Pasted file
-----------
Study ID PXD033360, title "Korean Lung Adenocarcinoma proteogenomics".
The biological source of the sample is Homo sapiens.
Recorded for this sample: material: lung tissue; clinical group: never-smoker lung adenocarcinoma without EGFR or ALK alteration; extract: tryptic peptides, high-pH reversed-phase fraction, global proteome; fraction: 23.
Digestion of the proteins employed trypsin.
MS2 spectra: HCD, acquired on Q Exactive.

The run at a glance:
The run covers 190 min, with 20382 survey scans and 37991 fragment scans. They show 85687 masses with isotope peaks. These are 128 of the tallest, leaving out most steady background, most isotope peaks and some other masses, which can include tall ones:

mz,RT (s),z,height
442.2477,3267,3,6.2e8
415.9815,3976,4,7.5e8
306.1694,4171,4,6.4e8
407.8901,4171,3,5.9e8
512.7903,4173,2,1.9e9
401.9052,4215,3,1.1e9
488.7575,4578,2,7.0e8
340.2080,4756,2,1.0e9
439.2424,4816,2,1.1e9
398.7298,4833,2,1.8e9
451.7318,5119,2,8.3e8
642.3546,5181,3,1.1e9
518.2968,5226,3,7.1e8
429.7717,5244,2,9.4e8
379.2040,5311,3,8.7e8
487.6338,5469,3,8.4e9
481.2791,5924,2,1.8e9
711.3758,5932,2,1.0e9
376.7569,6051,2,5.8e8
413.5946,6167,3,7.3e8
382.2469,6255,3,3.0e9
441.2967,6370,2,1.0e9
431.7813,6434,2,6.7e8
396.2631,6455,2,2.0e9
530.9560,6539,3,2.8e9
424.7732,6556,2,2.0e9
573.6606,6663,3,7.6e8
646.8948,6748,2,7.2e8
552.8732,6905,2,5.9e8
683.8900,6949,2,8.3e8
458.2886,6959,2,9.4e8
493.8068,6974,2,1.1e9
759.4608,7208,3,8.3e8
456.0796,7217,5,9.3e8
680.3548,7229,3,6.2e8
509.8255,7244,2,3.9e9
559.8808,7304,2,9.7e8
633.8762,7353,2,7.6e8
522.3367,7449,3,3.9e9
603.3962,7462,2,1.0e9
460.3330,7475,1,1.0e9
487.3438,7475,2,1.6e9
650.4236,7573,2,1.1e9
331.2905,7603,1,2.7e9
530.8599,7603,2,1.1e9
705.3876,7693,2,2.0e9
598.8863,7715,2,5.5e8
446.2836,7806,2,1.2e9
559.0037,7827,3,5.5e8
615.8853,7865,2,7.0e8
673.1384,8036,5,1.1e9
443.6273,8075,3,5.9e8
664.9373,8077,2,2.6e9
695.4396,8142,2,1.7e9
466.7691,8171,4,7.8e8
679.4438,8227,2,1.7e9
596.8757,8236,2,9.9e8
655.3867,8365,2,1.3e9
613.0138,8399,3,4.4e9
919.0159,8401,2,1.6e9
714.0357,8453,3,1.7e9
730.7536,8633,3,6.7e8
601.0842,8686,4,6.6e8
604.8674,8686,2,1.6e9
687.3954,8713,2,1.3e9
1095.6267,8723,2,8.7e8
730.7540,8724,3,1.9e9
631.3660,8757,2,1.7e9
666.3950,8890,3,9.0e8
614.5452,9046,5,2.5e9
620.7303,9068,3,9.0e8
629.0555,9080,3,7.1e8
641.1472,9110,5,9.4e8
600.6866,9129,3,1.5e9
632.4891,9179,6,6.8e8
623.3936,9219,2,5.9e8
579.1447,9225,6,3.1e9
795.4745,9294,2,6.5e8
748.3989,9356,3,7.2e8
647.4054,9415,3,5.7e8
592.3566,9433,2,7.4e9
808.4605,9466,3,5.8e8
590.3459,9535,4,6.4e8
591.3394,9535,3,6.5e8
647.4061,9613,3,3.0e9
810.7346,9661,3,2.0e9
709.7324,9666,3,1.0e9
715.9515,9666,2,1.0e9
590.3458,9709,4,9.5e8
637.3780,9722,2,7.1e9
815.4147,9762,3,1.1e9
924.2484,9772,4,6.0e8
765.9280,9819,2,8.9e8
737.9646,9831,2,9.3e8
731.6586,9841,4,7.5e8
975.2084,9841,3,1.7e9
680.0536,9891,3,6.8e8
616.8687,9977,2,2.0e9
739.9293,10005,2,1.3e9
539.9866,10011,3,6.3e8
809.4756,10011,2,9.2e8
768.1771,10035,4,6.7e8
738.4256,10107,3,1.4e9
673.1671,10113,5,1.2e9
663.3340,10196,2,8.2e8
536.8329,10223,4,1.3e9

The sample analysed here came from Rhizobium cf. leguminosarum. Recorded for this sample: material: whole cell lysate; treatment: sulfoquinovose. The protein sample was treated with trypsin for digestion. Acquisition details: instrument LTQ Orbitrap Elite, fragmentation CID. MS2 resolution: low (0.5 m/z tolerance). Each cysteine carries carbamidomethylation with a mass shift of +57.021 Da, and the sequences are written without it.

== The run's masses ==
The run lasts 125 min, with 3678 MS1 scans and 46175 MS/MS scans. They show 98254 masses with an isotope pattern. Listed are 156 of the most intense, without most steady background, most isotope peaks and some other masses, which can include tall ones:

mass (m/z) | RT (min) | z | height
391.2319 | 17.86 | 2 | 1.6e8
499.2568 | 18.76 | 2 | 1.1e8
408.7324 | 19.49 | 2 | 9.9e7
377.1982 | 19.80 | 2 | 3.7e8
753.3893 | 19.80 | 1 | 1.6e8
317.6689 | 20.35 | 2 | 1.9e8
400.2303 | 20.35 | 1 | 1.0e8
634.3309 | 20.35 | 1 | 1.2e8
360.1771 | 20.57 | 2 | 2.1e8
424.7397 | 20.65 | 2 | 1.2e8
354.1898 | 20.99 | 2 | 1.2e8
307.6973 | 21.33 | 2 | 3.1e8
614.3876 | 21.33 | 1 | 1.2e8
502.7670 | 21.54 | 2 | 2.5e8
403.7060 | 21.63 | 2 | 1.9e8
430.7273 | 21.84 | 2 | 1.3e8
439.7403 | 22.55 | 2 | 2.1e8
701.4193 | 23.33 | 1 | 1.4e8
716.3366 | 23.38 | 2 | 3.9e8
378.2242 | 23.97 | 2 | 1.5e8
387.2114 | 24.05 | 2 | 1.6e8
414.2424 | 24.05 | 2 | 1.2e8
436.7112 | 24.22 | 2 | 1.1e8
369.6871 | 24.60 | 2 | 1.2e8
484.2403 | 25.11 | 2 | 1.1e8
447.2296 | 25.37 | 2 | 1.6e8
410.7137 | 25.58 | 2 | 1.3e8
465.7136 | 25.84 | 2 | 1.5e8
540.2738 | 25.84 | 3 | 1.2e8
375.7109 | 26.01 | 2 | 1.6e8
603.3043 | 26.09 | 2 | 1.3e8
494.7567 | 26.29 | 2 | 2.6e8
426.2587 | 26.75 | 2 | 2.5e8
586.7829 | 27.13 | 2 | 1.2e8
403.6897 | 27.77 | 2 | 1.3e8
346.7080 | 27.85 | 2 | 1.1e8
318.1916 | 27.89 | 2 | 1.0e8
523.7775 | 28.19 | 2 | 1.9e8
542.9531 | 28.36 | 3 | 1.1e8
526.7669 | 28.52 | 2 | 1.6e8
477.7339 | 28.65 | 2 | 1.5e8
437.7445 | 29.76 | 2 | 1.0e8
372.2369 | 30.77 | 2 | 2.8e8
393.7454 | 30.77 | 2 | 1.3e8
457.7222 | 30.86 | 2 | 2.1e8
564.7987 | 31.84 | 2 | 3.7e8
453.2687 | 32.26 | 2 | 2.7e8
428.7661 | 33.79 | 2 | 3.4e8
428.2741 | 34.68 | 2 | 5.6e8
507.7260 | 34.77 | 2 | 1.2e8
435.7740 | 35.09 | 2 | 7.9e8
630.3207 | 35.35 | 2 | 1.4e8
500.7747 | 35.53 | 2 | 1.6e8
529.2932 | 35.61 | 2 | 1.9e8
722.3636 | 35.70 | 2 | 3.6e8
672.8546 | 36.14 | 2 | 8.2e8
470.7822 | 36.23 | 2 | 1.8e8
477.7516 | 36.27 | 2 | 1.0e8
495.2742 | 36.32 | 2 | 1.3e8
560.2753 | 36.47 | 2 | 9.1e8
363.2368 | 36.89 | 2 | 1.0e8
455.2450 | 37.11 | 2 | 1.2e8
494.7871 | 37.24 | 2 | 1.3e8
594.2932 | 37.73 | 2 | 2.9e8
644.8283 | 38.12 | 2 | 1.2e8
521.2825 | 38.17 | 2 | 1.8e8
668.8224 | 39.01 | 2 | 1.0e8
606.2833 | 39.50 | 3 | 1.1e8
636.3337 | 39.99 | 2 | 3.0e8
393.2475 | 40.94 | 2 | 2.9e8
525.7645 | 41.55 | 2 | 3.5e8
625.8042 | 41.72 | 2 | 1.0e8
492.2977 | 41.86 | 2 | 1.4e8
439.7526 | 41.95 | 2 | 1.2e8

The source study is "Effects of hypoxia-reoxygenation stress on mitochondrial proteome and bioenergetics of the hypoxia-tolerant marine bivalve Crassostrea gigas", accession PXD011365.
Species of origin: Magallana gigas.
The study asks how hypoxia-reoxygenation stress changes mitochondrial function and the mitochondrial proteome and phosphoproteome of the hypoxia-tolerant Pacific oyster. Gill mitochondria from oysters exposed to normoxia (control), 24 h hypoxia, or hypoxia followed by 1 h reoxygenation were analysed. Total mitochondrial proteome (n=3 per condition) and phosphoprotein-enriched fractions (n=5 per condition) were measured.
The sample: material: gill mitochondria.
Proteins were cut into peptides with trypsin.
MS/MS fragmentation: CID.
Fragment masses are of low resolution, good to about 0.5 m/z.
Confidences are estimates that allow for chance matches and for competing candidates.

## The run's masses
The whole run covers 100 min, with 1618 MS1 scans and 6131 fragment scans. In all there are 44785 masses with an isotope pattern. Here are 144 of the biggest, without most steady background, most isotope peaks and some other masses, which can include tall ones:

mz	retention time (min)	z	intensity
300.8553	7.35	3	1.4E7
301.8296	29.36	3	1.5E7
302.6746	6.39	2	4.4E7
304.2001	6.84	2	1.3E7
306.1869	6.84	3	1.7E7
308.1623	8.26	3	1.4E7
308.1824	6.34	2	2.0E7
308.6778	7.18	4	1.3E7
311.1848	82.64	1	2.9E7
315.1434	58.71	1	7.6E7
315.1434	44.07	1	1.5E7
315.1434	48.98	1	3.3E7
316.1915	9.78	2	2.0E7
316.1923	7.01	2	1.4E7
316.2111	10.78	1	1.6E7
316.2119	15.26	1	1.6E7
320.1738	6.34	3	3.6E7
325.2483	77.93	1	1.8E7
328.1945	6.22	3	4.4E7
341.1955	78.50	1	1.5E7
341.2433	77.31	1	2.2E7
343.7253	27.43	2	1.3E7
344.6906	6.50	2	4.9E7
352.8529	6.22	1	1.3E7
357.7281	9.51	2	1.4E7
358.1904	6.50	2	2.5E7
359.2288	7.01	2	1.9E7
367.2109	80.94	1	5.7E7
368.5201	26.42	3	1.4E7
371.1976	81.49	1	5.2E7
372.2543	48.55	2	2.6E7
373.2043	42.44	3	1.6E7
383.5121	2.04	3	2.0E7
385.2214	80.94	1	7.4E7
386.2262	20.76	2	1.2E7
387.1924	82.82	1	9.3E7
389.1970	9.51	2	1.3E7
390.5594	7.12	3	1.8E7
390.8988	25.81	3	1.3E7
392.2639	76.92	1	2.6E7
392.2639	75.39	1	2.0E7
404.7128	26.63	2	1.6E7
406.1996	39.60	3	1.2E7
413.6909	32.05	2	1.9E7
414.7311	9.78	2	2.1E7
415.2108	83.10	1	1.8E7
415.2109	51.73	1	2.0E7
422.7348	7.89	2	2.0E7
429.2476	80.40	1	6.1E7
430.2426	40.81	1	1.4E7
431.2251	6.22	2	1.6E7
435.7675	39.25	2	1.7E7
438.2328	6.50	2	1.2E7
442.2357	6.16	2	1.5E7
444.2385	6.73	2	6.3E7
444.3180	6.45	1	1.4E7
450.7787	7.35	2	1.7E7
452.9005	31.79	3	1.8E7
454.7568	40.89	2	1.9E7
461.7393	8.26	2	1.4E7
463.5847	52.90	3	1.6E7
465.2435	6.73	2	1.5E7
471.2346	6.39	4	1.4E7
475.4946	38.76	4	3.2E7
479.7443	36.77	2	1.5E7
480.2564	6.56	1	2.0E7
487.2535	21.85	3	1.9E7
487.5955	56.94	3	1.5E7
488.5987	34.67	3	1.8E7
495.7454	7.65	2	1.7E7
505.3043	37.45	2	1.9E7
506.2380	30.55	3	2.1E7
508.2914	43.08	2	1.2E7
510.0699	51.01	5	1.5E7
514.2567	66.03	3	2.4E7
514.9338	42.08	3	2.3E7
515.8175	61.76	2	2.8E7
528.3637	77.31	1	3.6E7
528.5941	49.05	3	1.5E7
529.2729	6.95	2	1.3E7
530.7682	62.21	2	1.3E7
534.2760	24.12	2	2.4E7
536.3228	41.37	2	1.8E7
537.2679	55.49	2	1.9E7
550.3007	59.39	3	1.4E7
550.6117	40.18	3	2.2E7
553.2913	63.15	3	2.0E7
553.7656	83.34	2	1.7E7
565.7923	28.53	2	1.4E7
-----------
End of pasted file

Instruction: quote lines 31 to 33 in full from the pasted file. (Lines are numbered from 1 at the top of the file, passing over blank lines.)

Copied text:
431.7813,6434,2,6.7e8
396.2631,6455,2,2.0e9
530.9560,6539,3,2.8e9